Hiker back on the trail following leg amputation
Lives are defined by dates and times. For Ruth Frieboes, Sept. 6 is a date that she will remember for the rest of her life. In 2012, after battling an undiagnosed illness in her right leg for the better part of three years, doctors decided Frieboes’s leg needed to be amputated.
One year later, on Sept. 6, 2013, Frieboes, 53, had regained strength and marked the date by hiking up to Twin Lakes in the Elkhorn Mountain Range.
But how she got to that point was a long, arduous journey.
It all started in 2009, when a usually active Frieboes experienced unusual swelling in her right leg.
“My doctor just kept saying it was lymphedema or something and to treat it like that,” Frieboes said. “But the more I did that, the worse it got.”
Frieboes decided to go to a Mayo Clinic in Minnesota in 2011 where she spent three weeks. But she still didn’t get many answers as to what was causing the swelling of her leg.
“It felt like I was getting stung by a thousand bees at a time,” Frieboes said. “It was really, really painful.”
Frieboes’s overall health started to deteriorate after that. She lost 62 pounds in the fall of 2011.
Fed up with not getting any answers from doctors, Frieboes went to Dr. Kal Kelley in Baker City for one more opinion.
“I went to his office kind of like an interview,” Frieboes said. “I said ‘I have no expectations of you figuring out what’s going on because I’ve been to the best of the best and no one knows what it is. But I need someone who’s in my corner.’”
Frieboes, having to use crutches to get around at this point, started seeing Kelley weekly for two-hour appointments. But it was around this time that other symptoms started attacking her body.
An open wound developed on her ear and she had rash-like lines up and down her arms.
Kelley sent Frieboes to a tissue specialist for a biopsy. After some tests, the results came back and Frieboes was told she had mixed connective tissue disease, an autoimmune disease that affects different tissues throughout the body.
Doctors put Frieboes on an eight-week course of injections and medication, but none of it helped.
“They said maybe my body is rejecting my own cells with this mixed connective tissue disease,” Frieboes said.
Frieboes was then put on a six-week regimen of anti-rejection medication that people who have transplants use. Four weeks into the regimen, Frieboes’s right leg swelled to the size of her waist.
Two days later, a hematoma developed on top of her foot.
After an MRI, Dr. Kelley sent Frieboes to Oregon Health and Science University in Portland. Eventually doctors discovered a 100 cc pocket of lymph fluid causing the swelling.
“They got it down looking like a normal leg again,” Frieboes said. “They did some biopsies and they all came back normal. (Doctors) weren’t seeing anything. Every test that they ever did came back normal.”
After staying in the hospital for a week, Frieboes returned home only to see her leg swell back up. Frieboes’s health declined dramatically and in January 2012 she hit a breaking point.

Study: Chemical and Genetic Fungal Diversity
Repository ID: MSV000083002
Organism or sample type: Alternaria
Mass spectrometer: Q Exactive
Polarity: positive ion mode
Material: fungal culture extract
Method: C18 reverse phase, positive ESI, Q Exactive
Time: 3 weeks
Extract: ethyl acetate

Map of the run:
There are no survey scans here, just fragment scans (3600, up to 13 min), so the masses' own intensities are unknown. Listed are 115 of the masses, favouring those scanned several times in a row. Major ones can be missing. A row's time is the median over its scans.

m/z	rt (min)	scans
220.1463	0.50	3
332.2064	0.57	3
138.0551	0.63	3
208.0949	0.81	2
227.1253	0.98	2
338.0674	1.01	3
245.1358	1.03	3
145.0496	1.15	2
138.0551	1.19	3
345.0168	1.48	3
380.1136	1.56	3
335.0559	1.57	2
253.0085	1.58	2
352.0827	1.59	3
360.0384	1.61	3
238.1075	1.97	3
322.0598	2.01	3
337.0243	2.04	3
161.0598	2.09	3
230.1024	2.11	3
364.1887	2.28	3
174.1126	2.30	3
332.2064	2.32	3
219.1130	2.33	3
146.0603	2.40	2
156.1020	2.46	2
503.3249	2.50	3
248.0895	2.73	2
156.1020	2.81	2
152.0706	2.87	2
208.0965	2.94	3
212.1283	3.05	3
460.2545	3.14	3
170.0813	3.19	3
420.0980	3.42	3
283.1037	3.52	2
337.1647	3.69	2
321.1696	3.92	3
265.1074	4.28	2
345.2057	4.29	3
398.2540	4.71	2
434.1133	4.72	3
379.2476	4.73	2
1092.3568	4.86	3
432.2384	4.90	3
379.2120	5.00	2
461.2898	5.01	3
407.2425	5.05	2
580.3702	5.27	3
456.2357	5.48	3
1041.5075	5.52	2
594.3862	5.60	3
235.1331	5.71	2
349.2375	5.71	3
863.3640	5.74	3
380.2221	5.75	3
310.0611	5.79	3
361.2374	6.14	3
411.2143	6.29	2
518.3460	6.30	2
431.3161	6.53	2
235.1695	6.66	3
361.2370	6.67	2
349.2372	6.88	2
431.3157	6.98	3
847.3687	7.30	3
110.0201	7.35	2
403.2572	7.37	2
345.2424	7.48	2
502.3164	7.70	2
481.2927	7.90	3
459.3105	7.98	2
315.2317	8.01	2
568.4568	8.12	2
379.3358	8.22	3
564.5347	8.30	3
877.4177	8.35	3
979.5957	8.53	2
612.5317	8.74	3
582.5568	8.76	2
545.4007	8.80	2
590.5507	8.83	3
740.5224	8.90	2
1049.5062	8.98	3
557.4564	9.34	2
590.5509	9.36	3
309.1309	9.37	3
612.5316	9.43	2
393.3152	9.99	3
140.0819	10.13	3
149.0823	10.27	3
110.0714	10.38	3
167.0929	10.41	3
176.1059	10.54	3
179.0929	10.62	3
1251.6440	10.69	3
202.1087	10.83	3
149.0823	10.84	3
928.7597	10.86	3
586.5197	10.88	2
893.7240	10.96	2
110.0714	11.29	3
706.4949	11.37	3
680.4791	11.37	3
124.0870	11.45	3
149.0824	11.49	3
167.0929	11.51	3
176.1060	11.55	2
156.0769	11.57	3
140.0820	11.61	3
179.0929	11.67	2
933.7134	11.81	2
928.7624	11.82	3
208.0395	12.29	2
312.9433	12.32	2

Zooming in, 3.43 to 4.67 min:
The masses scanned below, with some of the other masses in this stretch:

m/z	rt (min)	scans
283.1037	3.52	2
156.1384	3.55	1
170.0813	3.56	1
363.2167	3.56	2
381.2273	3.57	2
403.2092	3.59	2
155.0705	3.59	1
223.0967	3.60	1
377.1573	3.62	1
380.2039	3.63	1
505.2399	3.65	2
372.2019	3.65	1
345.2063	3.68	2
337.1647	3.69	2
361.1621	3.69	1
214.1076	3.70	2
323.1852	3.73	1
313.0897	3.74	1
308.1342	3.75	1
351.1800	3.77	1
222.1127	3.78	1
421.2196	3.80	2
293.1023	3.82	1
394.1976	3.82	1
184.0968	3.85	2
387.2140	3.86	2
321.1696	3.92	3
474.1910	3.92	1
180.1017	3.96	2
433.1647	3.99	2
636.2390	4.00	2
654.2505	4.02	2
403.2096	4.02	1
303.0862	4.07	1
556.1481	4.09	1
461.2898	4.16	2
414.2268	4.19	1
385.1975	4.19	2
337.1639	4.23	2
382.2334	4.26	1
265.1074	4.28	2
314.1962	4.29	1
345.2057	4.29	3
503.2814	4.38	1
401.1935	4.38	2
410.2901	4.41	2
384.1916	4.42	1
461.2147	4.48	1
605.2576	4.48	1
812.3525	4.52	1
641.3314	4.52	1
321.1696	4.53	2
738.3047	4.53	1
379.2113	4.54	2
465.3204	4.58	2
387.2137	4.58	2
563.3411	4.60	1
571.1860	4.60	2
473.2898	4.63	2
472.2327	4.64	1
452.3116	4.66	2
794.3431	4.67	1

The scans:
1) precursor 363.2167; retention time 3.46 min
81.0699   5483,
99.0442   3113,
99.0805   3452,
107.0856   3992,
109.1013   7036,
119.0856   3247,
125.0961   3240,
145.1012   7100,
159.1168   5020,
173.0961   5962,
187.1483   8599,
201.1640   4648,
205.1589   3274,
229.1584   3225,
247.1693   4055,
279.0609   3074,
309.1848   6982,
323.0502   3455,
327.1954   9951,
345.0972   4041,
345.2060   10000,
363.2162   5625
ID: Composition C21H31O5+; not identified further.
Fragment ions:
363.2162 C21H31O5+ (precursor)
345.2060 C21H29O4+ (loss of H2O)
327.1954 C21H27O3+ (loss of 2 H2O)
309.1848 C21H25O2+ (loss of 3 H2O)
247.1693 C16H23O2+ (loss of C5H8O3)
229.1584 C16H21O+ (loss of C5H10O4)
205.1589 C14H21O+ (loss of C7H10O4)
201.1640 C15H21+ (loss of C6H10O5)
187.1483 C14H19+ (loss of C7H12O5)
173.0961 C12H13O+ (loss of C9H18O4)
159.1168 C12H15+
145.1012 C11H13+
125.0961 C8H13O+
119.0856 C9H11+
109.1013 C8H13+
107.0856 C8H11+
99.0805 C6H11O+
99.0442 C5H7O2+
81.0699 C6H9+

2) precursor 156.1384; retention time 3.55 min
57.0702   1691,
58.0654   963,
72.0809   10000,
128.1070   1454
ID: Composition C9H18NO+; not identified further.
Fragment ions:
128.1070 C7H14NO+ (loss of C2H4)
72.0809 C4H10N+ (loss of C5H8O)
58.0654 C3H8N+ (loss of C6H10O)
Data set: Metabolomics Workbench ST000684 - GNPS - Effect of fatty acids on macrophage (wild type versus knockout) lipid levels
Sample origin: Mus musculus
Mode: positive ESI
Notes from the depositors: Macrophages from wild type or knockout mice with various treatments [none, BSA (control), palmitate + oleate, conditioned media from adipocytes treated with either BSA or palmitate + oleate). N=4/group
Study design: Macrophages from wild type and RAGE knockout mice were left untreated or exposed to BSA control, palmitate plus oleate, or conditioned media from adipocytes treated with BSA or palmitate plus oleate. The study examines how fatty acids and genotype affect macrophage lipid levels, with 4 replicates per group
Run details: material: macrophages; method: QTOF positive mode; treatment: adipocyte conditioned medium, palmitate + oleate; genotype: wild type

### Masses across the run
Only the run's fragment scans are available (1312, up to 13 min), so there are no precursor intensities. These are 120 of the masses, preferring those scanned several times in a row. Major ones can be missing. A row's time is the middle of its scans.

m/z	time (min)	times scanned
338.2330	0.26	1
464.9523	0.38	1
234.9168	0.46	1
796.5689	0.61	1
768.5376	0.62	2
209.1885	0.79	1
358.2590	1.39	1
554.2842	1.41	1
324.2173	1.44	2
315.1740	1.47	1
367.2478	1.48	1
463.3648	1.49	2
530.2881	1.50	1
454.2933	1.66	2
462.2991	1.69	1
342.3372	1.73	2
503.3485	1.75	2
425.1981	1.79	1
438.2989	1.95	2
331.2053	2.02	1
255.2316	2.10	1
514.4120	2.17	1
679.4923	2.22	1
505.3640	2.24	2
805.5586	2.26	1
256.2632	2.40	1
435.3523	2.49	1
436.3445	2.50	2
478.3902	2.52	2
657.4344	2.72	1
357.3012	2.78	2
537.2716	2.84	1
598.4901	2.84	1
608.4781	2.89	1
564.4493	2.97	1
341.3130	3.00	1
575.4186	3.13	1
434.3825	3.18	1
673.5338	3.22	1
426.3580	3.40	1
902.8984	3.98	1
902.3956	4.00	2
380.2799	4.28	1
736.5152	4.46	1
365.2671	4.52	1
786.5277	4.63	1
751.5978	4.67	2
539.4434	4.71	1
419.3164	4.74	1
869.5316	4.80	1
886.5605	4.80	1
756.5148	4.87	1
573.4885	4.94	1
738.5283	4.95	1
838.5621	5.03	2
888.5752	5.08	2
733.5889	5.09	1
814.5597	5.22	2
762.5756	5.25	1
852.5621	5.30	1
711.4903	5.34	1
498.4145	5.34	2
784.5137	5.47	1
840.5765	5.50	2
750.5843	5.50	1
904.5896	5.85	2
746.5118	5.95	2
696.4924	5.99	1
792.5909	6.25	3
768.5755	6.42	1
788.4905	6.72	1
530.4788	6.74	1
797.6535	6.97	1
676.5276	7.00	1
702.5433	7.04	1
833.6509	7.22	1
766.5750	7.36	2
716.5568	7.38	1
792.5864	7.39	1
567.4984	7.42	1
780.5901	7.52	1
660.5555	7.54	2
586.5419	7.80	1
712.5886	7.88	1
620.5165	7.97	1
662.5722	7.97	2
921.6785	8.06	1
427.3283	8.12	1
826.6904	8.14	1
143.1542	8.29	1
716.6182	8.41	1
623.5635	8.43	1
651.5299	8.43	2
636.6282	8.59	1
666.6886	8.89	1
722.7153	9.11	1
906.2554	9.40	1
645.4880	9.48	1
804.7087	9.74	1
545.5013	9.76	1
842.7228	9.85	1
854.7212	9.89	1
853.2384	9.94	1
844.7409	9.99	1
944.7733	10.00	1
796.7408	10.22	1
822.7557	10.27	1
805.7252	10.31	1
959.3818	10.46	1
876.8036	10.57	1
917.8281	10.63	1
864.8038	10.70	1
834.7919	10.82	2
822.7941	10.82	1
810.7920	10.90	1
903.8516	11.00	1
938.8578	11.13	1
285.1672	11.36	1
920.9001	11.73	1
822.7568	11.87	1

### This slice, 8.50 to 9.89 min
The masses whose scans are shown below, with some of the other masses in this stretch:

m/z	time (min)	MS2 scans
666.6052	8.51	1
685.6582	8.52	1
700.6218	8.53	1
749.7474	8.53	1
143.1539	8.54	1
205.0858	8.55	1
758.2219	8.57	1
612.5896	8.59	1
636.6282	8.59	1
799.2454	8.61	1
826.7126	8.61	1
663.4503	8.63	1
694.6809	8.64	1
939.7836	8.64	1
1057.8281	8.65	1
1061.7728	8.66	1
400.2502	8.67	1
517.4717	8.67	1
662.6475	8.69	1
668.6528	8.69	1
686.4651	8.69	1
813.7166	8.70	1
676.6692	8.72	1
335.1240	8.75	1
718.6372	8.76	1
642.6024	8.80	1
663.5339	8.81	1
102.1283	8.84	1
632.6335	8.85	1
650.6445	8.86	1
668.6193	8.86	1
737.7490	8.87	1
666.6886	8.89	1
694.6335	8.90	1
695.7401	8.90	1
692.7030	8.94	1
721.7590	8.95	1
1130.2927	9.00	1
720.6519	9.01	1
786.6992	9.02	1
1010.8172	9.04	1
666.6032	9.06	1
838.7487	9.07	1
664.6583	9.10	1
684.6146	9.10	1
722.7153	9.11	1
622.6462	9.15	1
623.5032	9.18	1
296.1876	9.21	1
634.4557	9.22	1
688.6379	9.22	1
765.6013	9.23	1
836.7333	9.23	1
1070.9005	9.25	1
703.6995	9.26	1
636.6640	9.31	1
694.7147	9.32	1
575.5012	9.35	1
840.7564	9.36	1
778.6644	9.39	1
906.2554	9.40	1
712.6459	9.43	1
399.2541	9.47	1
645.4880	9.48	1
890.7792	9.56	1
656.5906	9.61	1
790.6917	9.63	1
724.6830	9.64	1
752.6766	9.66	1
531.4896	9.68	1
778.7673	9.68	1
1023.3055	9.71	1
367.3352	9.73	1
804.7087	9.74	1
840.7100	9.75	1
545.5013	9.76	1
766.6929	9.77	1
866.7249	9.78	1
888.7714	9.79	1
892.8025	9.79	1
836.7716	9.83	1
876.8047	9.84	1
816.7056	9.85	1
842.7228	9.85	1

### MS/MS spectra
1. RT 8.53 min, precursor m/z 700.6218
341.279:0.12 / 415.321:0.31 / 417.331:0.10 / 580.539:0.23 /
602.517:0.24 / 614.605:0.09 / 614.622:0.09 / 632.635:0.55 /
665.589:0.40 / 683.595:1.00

“I knew I was dying,” Frieboes said.
Frieboes bounced around between different doctors before getting sent to see Dr. Douglas Smith, an amputation specialist in Seattle.
After a little research, Frieboes found out that Smith is one of the best in his profession in the United States, including being the contact for military amputees.
“It’s kind of a big deal,” Frieboes said. “How do you come from North Powder and get the best-of-the-best surgeon in the United States?”
Frieboes contemplated amputation and did her own research before finally deciding to have the operation.
“By the time I had the surgery in September, I don’t think I would have survived another month,” Frieboes said.
Frieboes went into the surgery with a 104-degree fever, but she didn’t tell doctors because she was fearful they would cancel the surgery. The operation took 2-½ hours and when it was over Frieboes had a temperature of 98.6 degrees.
After a touch-and-go couple of days with her blood pressure, Frieboes’s energy level increased, the wound on her ear healed up and her arms cleared up.
Frieboes was forced to rent an apartment in Seattle for six weeks to keep in contact with her surgeon each week. She attended an amputee support group and went to a rehab psychologist.
“I knew once I got back to (North Powder) there wasn’t those options around here,” Frieboes said.
Eight weeks after the surgery, Frieboes started the process of learning how to walk again. Three months to the day after losing her right leg, Frieboes took her first step on her own.
“It was amazing,” Frieboes said.
In April of this year, Frieboes did her first 5K race. She did another one in July and took 20 minutes off her previous time. In May, Frieboes and her husband, John, took a trip to Yellowstone National Park for their anniversary.
Frieboes hiked her first mile there.
And that led to September, and the anniversary of her surgery.
“I knew where my yearlong window was, and I wanted to try and hike my favorite trail, which is going up to Twin Lakes,” Frieboes said.
So on the cold and windy morning of Sept. 6, Frieboes and her husband made the 9.4-mile hike. It took 6-½ hours and Frieboes took 19,000 steps.
“The best part was when I actually saw the lake,” Frieboes said. “Emotionally, that was something I thought I’d never see.”
Frieboes said that Sept. 6 is a date she will never let go by without acknowledging it.
“I’ll probably do something on Sept. 6 every year,” Frieboes said. “I already have another another trip to Yellowstone planned. I’m going in October on my birthday, and I’ll get to try some of the things I wasn’t able to do in May.”